Hurricane Irene left a little dent in Tucson on Tuesday, Aug. 30, as scheduled opener Com Truise had to bail out on a Solar Culture show due to canceled flights. However, a local favorite DJ, E_RUPT, was drafted at the last minute to save the day and set the scene.
E_RUPT was a wise choice as a Com Truise replacement, as both artists understand the sublime beauty of the more-dreamlike aspects of electronic music. E_RUPT craftily blended in everything from the icy synth-stabs of John Maus to the backpack hip-hop world of Aesop Rock to the moody drones of Tangerine Dream; from 9 to 10:30 p.m., Solar Culture wasn't that far removed from a Moloko Plus singles' bar for replicants. Playing for almost an hour and a half as the small but enthusiastic crowd trickled in, E_RUPT deftly handled his duties, and his smile was infectious.
Active Child's first night of their headlining tour was also their debut in Tucson. The group is the brainchild of ex-choirboy Pat Grossi, who has moved the laptop-project from his bedroom in Los Angeles to the live stage in support of his debut album, You Are All I See. Sitting next to a bust of Greek goddess Athena and gently strumming a harp, Grossi and his two touring bandmates—a drummer and a synth/bass player—played the album almost in its entirety.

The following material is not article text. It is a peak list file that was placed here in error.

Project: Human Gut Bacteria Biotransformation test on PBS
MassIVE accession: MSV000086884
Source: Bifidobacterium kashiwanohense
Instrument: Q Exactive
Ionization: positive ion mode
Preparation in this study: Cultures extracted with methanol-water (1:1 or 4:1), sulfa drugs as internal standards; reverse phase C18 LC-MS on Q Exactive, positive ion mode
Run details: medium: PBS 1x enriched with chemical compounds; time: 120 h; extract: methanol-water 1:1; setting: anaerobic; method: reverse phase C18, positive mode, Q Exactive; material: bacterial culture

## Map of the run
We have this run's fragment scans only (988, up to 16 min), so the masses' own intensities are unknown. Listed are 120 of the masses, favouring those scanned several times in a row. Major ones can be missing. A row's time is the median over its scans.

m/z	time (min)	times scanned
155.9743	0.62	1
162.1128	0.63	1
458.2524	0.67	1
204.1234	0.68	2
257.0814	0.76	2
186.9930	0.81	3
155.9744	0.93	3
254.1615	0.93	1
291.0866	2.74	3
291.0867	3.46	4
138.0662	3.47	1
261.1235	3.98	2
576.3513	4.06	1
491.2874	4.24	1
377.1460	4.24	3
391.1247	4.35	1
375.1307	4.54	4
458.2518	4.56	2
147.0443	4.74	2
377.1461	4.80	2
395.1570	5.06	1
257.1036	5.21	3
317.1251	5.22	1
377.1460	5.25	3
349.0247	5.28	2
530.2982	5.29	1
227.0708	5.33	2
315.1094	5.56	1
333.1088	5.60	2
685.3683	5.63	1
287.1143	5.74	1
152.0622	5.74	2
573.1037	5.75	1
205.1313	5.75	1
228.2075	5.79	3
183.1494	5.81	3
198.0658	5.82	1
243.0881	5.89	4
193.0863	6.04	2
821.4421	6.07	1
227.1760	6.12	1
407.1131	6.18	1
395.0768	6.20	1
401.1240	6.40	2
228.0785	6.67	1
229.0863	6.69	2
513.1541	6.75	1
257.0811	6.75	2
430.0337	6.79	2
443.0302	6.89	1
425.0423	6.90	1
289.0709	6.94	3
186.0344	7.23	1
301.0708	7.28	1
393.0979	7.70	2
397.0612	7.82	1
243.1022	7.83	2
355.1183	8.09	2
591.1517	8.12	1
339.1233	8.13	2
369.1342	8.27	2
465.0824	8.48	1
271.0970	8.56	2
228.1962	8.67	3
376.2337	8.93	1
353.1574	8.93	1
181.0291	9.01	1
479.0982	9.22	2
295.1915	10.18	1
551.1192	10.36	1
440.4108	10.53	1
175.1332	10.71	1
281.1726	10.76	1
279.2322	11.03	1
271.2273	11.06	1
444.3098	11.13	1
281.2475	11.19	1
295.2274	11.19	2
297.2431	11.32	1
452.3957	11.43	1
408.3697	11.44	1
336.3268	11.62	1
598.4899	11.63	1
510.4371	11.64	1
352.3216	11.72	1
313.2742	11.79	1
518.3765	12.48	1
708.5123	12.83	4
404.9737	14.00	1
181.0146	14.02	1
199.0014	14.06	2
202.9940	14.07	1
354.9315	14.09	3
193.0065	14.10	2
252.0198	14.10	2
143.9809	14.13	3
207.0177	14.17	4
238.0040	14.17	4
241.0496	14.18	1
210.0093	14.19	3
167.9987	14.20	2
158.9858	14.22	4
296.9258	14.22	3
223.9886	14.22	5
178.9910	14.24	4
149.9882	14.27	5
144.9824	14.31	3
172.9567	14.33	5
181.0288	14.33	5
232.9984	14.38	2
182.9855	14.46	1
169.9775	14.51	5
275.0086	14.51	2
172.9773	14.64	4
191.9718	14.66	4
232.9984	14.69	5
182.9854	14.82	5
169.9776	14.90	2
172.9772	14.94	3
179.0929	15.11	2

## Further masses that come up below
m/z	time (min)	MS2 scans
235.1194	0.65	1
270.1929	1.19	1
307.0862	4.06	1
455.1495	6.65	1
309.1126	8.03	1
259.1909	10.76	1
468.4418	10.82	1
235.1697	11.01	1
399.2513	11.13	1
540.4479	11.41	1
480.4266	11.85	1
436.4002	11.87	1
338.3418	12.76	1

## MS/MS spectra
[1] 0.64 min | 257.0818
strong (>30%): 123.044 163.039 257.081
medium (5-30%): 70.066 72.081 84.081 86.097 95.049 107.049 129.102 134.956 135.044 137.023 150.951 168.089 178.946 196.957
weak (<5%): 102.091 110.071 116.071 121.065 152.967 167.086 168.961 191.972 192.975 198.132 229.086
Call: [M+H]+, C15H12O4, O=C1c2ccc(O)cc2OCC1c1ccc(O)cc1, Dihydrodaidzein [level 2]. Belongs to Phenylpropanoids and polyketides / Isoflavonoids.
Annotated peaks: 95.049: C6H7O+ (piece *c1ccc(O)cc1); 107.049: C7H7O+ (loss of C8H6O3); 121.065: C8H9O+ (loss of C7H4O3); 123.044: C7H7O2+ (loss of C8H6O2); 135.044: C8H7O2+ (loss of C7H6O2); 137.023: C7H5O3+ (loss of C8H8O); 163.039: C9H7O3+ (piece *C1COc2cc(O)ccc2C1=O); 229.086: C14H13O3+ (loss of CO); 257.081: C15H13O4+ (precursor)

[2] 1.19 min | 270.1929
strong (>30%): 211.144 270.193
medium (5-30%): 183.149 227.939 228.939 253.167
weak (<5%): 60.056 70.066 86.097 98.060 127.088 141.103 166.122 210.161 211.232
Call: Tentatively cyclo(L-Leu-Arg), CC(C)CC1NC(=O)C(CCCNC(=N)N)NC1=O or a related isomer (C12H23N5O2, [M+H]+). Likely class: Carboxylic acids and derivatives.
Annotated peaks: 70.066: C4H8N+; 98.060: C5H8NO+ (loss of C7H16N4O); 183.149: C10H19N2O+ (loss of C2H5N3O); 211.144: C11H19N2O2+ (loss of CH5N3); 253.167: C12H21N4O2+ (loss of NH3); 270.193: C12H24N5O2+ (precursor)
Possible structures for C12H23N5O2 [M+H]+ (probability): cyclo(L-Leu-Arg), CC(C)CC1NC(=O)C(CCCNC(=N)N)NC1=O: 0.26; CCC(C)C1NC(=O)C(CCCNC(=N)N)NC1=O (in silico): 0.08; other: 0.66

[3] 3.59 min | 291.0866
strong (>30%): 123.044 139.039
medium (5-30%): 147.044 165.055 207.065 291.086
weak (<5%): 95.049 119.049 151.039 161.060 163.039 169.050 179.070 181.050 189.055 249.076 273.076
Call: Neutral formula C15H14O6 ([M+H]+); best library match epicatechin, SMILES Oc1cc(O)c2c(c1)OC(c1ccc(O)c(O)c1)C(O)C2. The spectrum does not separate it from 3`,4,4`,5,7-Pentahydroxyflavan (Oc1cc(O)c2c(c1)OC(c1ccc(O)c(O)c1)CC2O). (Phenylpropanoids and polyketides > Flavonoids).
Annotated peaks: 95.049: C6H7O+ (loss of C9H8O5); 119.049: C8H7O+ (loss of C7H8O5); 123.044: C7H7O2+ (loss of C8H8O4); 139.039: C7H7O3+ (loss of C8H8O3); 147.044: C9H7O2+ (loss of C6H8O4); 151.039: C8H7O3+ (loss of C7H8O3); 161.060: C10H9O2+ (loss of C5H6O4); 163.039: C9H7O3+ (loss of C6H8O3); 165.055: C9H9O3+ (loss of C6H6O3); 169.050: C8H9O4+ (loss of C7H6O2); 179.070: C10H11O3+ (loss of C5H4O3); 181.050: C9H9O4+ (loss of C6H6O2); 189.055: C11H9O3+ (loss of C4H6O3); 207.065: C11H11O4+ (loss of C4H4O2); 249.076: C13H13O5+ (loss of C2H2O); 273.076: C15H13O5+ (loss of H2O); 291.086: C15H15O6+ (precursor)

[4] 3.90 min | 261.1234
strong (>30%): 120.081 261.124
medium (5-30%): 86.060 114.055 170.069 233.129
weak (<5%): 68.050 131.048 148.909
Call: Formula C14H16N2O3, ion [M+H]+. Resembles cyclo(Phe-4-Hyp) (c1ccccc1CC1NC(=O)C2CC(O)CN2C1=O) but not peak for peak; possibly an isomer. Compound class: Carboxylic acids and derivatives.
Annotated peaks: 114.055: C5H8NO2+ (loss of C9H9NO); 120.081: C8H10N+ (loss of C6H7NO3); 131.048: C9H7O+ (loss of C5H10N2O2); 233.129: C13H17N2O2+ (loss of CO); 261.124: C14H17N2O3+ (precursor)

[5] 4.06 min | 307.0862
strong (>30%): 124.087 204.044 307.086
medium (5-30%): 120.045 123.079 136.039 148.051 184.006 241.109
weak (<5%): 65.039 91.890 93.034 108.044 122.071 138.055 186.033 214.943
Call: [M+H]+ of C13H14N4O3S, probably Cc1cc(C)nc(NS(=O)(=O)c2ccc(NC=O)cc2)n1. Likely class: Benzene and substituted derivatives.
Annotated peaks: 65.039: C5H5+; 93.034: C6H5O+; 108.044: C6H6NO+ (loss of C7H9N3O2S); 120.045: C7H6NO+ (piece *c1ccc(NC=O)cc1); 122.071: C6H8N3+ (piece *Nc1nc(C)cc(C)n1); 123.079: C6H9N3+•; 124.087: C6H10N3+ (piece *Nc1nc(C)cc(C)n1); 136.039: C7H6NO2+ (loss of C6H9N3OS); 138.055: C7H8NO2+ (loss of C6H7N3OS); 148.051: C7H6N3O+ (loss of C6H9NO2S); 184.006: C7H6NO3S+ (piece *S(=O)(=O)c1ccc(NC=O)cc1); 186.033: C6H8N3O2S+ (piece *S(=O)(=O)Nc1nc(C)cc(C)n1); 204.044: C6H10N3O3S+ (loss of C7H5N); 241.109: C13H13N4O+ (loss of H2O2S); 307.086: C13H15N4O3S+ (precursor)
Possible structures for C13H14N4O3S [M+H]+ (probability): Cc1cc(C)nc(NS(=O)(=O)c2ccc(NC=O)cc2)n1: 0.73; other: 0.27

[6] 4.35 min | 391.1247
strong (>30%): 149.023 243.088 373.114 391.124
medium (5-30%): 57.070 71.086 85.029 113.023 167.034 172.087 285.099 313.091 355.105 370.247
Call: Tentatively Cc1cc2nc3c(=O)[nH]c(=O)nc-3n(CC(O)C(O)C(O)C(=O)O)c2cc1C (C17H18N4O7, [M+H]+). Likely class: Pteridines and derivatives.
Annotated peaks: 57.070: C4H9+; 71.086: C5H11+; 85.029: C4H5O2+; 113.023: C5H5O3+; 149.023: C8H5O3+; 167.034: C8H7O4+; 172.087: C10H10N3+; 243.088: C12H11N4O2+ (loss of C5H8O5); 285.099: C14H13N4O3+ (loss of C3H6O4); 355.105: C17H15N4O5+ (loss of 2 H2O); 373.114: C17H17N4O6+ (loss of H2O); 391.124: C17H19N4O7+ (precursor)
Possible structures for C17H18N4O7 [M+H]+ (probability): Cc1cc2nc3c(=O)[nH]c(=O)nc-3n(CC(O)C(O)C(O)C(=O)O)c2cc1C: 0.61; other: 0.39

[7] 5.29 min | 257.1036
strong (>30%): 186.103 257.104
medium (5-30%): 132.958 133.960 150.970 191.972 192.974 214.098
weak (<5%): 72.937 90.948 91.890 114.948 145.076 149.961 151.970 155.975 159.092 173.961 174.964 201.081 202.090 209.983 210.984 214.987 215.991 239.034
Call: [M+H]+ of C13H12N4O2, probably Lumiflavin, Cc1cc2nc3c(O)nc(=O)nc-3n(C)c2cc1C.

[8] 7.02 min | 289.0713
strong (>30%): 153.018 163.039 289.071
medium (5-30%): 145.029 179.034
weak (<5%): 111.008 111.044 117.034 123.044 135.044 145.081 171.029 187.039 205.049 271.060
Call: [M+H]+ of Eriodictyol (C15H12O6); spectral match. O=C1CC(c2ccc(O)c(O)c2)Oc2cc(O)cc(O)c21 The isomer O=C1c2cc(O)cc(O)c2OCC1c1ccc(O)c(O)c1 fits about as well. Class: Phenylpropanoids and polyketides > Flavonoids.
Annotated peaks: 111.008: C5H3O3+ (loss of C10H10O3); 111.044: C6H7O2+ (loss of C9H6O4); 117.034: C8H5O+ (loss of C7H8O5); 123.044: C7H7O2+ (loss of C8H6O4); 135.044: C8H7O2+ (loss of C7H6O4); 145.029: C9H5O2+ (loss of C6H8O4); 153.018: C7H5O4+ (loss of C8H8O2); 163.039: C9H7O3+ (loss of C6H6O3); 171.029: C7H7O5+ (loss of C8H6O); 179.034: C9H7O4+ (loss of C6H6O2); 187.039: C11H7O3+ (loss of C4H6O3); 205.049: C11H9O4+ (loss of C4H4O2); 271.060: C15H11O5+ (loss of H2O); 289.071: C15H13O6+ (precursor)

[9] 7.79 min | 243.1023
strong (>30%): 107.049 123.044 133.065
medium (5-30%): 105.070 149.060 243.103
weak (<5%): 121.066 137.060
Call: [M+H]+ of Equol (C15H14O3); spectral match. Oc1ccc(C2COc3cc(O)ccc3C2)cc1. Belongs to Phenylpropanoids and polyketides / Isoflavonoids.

Grossi started off with "High Priestess," and his elegant harp-playing and hymnal, angelic voice offered an amazing contrast to the heavy electronic percussion. His voice, reminiscent of a cross between Antony Hegarty and Dead Can Dance's Lisa Gerrard, was a wonder to behold, as was watching Grossi stand on his tippy-toes to hit the right register on the few songs during which he wasn't playing the harp.
"Hanging On" blended in perfectly with the sound of downtown's freight trains rumbling by; considering the song's choral-like organ and stark percussion samples of a striking bell, it wouldn't have been out of place in Ennio Morricone's vast catalog.
For their one-song encore, Active Child again played "High Priestess," albeit a stripped-down and strikingly different version. With the instrumentation turned down, this was Grossi's chance to beautifully assault the audience with his finest weapons: his evocative lyrics and his fine-tuned voice.